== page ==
A haunting at a synagogue in Enfield in 2009 sparked intrigue, rather than fear, among the local Jewish community. CHRISTINE MILLER investigates
The Mysterious Haunting Above Enfield and Winchmore Hill Synagogue
When you hear the words ‘Enfield’ and the ‘Paranormal’ in the same sentence, you’d be forgiven for letting your mind wonder to the strange series of events taking place in 1977 that would become known the world over as The Enfield Poltergeist.
However, not being limited to the terrifying events of 284 Green Street, the North London borough has witnessed many more unusual hauntings.
One such story comes from 2009, when a peculiar tale of the supernatural emerged from the heart of Middlesex, England, where an esteemed Rabbi, Yitzchok Sufrin, began to experience inexplicable phenomena in the apartment situated above the Enfield and Winchmore Hill Synagogue.
A Haunting Presence
The unsettling events first started when the part-time Rabbi Sufrin began to spend time in a small apartment above the synagogue on the weekends.
Initially, all seemed well.
However, Rabbi Sufrin was soon made aware that he wasn’t the only one to take advantage of the quaint apartment. One day, he began to hear knocking, which on its own might not be cause for much concern. But, this was quickly accompanied by windows seemingly opening of their own accord. Windows that he was positive he left firmly shut.
Yet the most distressing incident was still to come: the Rabbi then witnessed what he could only describe as a ‘foreign presence’ lurking in the apartment.
He wasn’t the only one to have borne witness to the unusual noises, unpredictable windows and indeed the strange spectre.
In fact, Rabbi Sufrin’s congregants informed him that the series of strange phenomena he had been experiencing was nothing new, having been reported before.
But who, or what was the cause of the upset in the little apartment?
Speaking to members of the Enfield and Winchmore Hill Synagogue, it soon became apparent who they believed was the culprit. The working hypothesis was that these manifestations and general mischief could be attributed to the lingering spirit of Reverend A.I. Lewin.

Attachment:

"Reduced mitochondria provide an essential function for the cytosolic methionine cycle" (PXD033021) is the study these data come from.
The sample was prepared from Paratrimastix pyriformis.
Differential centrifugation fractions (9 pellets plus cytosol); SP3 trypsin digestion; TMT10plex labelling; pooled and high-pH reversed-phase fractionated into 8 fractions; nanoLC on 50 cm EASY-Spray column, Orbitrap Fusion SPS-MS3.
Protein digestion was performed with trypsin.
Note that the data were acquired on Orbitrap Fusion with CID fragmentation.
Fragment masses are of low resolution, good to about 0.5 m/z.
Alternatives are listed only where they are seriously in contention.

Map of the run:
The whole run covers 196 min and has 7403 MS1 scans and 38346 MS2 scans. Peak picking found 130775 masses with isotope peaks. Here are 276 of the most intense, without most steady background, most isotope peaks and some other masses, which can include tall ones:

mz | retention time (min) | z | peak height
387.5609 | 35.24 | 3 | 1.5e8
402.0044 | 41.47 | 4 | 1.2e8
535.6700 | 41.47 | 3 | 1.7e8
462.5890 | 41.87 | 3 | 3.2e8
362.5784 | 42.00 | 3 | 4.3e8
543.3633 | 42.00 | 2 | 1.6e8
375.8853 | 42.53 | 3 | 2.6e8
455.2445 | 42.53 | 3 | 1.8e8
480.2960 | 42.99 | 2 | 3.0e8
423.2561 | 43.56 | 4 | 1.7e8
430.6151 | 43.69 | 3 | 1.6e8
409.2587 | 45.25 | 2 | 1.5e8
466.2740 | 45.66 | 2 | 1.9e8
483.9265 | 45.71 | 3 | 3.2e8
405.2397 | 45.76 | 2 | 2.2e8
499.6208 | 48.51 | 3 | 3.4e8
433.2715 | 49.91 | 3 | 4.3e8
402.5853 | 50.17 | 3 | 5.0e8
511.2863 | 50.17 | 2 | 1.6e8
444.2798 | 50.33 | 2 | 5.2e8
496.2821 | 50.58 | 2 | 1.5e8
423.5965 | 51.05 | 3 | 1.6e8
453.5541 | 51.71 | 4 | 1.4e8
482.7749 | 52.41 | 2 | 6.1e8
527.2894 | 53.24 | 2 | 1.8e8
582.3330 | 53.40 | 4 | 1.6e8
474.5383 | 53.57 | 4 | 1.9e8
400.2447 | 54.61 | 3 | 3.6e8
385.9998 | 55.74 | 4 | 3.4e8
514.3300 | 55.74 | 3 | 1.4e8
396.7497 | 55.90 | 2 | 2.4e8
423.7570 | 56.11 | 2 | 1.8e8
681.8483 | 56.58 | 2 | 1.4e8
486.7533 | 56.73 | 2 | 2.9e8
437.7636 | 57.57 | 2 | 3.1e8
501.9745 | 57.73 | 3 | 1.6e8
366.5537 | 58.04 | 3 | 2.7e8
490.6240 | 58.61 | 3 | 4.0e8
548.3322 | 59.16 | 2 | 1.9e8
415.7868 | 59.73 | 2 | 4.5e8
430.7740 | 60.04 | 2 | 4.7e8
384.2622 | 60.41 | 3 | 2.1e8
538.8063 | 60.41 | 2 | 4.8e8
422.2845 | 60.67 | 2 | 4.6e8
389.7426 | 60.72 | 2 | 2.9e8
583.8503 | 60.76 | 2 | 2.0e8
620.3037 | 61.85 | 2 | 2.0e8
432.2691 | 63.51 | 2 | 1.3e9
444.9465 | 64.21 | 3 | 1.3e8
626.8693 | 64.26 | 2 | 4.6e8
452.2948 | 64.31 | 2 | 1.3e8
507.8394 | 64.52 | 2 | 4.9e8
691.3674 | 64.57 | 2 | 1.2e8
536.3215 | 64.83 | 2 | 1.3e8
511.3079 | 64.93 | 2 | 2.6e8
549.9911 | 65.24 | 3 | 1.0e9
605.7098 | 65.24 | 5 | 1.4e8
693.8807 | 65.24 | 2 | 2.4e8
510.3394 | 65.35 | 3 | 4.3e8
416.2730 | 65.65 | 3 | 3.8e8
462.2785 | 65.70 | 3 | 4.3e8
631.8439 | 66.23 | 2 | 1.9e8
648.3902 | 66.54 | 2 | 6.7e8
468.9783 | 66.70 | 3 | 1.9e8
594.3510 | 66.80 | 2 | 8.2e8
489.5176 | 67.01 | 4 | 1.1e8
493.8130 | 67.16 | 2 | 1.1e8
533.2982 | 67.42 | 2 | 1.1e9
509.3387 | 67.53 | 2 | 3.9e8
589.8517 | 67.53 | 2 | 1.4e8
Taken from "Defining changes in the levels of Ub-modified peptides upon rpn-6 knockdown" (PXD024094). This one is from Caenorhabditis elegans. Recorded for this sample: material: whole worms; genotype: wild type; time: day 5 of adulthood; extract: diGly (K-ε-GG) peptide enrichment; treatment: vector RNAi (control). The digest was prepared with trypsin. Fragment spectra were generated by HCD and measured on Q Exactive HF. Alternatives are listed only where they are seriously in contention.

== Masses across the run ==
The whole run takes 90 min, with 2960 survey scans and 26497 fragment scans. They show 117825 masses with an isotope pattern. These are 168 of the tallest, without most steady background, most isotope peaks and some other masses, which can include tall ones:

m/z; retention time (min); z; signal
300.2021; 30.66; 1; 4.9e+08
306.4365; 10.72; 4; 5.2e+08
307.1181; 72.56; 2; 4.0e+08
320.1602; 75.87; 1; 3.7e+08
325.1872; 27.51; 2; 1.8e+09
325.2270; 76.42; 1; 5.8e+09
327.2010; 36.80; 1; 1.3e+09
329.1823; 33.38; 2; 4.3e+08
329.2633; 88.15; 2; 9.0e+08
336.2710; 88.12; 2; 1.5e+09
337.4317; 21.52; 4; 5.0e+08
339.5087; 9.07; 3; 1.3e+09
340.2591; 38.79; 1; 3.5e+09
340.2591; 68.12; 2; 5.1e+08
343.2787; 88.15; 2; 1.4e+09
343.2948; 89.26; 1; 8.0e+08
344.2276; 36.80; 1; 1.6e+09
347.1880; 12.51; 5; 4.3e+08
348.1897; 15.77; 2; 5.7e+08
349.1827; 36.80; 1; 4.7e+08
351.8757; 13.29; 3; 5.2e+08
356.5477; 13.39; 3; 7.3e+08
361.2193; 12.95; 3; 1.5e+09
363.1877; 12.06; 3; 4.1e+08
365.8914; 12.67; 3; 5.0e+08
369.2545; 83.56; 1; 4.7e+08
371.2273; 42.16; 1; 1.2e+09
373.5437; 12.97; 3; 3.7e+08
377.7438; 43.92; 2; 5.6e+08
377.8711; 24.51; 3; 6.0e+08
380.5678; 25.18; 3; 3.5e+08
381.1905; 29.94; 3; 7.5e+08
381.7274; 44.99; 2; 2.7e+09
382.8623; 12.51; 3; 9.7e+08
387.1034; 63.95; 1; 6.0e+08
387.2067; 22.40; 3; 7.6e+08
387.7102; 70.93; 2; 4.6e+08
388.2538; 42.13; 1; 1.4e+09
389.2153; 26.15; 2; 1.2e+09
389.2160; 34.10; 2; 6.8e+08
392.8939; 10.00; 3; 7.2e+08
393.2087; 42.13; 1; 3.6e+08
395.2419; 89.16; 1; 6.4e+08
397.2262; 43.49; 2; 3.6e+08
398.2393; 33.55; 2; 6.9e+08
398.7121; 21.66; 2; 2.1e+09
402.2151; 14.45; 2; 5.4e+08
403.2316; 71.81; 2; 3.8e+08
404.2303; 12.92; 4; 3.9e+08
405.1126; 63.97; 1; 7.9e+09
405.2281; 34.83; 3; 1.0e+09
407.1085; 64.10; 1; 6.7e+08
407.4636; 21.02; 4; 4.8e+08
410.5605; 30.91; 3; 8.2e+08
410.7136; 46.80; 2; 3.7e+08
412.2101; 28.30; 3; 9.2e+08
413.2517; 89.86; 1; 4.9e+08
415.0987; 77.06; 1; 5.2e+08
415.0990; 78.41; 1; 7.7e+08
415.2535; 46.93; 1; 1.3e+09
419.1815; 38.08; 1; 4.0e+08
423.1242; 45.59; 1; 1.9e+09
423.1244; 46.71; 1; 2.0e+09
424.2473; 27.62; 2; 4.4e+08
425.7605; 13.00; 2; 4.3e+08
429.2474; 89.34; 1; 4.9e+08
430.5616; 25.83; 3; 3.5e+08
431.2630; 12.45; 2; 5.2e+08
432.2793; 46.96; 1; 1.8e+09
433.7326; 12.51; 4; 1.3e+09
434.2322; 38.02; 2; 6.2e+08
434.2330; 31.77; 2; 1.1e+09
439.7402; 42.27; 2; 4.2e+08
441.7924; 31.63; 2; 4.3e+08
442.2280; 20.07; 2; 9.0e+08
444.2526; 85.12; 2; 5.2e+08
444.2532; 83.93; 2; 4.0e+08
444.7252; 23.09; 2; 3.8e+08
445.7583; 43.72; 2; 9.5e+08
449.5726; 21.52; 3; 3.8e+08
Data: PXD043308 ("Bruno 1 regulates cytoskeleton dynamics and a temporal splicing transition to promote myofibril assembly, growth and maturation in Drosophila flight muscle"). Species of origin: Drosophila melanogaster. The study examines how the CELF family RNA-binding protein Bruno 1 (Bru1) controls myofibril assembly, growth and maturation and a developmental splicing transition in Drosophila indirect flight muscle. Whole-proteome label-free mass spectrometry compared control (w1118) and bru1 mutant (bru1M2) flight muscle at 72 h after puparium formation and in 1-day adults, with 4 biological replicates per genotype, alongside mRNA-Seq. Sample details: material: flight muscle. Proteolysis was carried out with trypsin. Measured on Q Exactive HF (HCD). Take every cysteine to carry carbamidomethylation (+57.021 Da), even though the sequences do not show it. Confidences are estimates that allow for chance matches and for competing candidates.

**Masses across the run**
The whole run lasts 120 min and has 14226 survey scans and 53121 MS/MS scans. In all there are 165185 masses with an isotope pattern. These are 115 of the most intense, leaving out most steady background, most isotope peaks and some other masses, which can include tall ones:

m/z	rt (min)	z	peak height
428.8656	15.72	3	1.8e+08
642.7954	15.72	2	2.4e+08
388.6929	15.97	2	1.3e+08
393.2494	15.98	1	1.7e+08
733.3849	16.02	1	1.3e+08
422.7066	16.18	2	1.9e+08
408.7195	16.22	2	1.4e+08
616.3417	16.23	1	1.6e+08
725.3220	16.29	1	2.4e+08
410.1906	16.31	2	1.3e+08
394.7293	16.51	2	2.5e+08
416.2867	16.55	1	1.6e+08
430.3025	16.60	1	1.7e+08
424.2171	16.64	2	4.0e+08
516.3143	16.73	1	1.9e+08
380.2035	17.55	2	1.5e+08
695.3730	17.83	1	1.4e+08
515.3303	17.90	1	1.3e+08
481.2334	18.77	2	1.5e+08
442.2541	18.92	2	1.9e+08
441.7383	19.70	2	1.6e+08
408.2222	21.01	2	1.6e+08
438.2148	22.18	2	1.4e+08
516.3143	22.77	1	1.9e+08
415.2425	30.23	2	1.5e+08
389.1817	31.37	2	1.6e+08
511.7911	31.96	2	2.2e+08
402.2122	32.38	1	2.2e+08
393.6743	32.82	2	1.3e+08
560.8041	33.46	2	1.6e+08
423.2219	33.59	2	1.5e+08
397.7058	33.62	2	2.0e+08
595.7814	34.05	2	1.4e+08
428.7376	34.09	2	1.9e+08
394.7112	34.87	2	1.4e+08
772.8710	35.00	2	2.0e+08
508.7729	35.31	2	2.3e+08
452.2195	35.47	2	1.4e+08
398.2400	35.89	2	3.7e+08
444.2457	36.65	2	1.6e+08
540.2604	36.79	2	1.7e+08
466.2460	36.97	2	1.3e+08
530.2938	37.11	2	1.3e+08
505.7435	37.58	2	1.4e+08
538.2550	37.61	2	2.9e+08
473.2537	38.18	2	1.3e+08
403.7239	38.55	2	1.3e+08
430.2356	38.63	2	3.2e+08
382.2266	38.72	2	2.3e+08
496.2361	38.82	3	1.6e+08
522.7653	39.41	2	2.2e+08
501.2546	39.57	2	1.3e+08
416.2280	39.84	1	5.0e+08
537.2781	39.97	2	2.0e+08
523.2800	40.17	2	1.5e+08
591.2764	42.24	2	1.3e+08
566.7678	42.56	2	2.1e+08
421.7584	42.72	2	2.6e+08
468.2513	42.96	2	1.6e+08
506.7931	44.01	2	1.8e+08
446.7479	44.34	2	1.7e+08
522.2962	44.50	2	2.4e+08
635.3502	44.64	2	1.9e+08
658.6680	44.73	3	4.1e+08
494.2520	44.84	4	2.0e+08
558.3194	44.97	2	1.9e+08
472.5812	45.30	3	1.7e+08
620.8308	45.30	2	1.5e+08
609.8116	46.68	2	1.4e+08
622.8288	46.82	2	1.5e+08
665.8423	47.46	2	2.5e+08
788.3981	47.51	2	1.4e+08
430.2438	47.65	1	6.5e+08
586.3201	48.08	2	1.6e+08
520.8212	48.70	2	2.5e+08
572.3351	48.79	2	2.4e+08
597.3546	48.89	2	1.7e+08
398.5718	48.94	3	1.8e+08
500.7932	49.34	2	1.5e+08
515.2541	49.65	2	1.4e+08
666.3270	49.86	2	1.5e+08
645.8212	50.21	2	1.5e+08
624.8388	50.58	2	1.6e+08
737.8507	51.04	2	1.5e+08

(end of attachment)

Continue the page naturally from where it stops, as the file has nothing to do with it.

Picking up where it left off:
A Guardian Of The Synagogue?
Reverend A.I. Lewin’s connection to the Enfield synagogue ran deep. He had been an instrumental figure in the community when the spiritual centre first opened its doors in Enfield in 1949. Could it be that his spirit, having played a pivotal role in the establishment of the synagogue, still lingered, watching over the congregation even in the afterlife?
The idea of a former spiritual leader returning as a guardian or observer is, of course, nothing new. Perhaps, the Reverend has some unfinished business to attend to. Perhaps it was his strong emotional connection to the building that kept him earthbound. Or maybe he wanted to preserve the sanctity of his former religious residence.
Whatever the reason behind the Reverend’s appearances, the Rabbinic Centre of Europe took the whole situation seriously. They advised the Enfield synagogue, saying two special prayers called Tikkun should be said to help heal the situation – one for the place itself and one for the soul of the late man.
They also asked Israel’s chief Sephardi Rabbi, Shlomo Amar, and Rabbi Yitzchak Batzri, an expert in Kabbalah, for their opinions, and they both suggested using these Tikkun prayers. (It’s important to note that the London Beit Din, the local religious court, does not have a set rule or policy for dealing with hauntings or exorcism.)
Perhaps these prayers worked, as there’s been little mention of the spirit of the Reverend since. But as with everything paranormal, we know all too well that nothing is that straightforward. Could the Reverend now be taking a more covert stance when it comes to his overseeing of the synagogue?
Perhaps the only way to tell is to spend a night in the apartment alone and see for yourself.
Read More About Haunted Enfield
There’s lots more to the ghosts and legends of Enfield than you first might think. Why not check out our website for lots more spooky London lore, as well as true tales from up and down the UK and Ireland?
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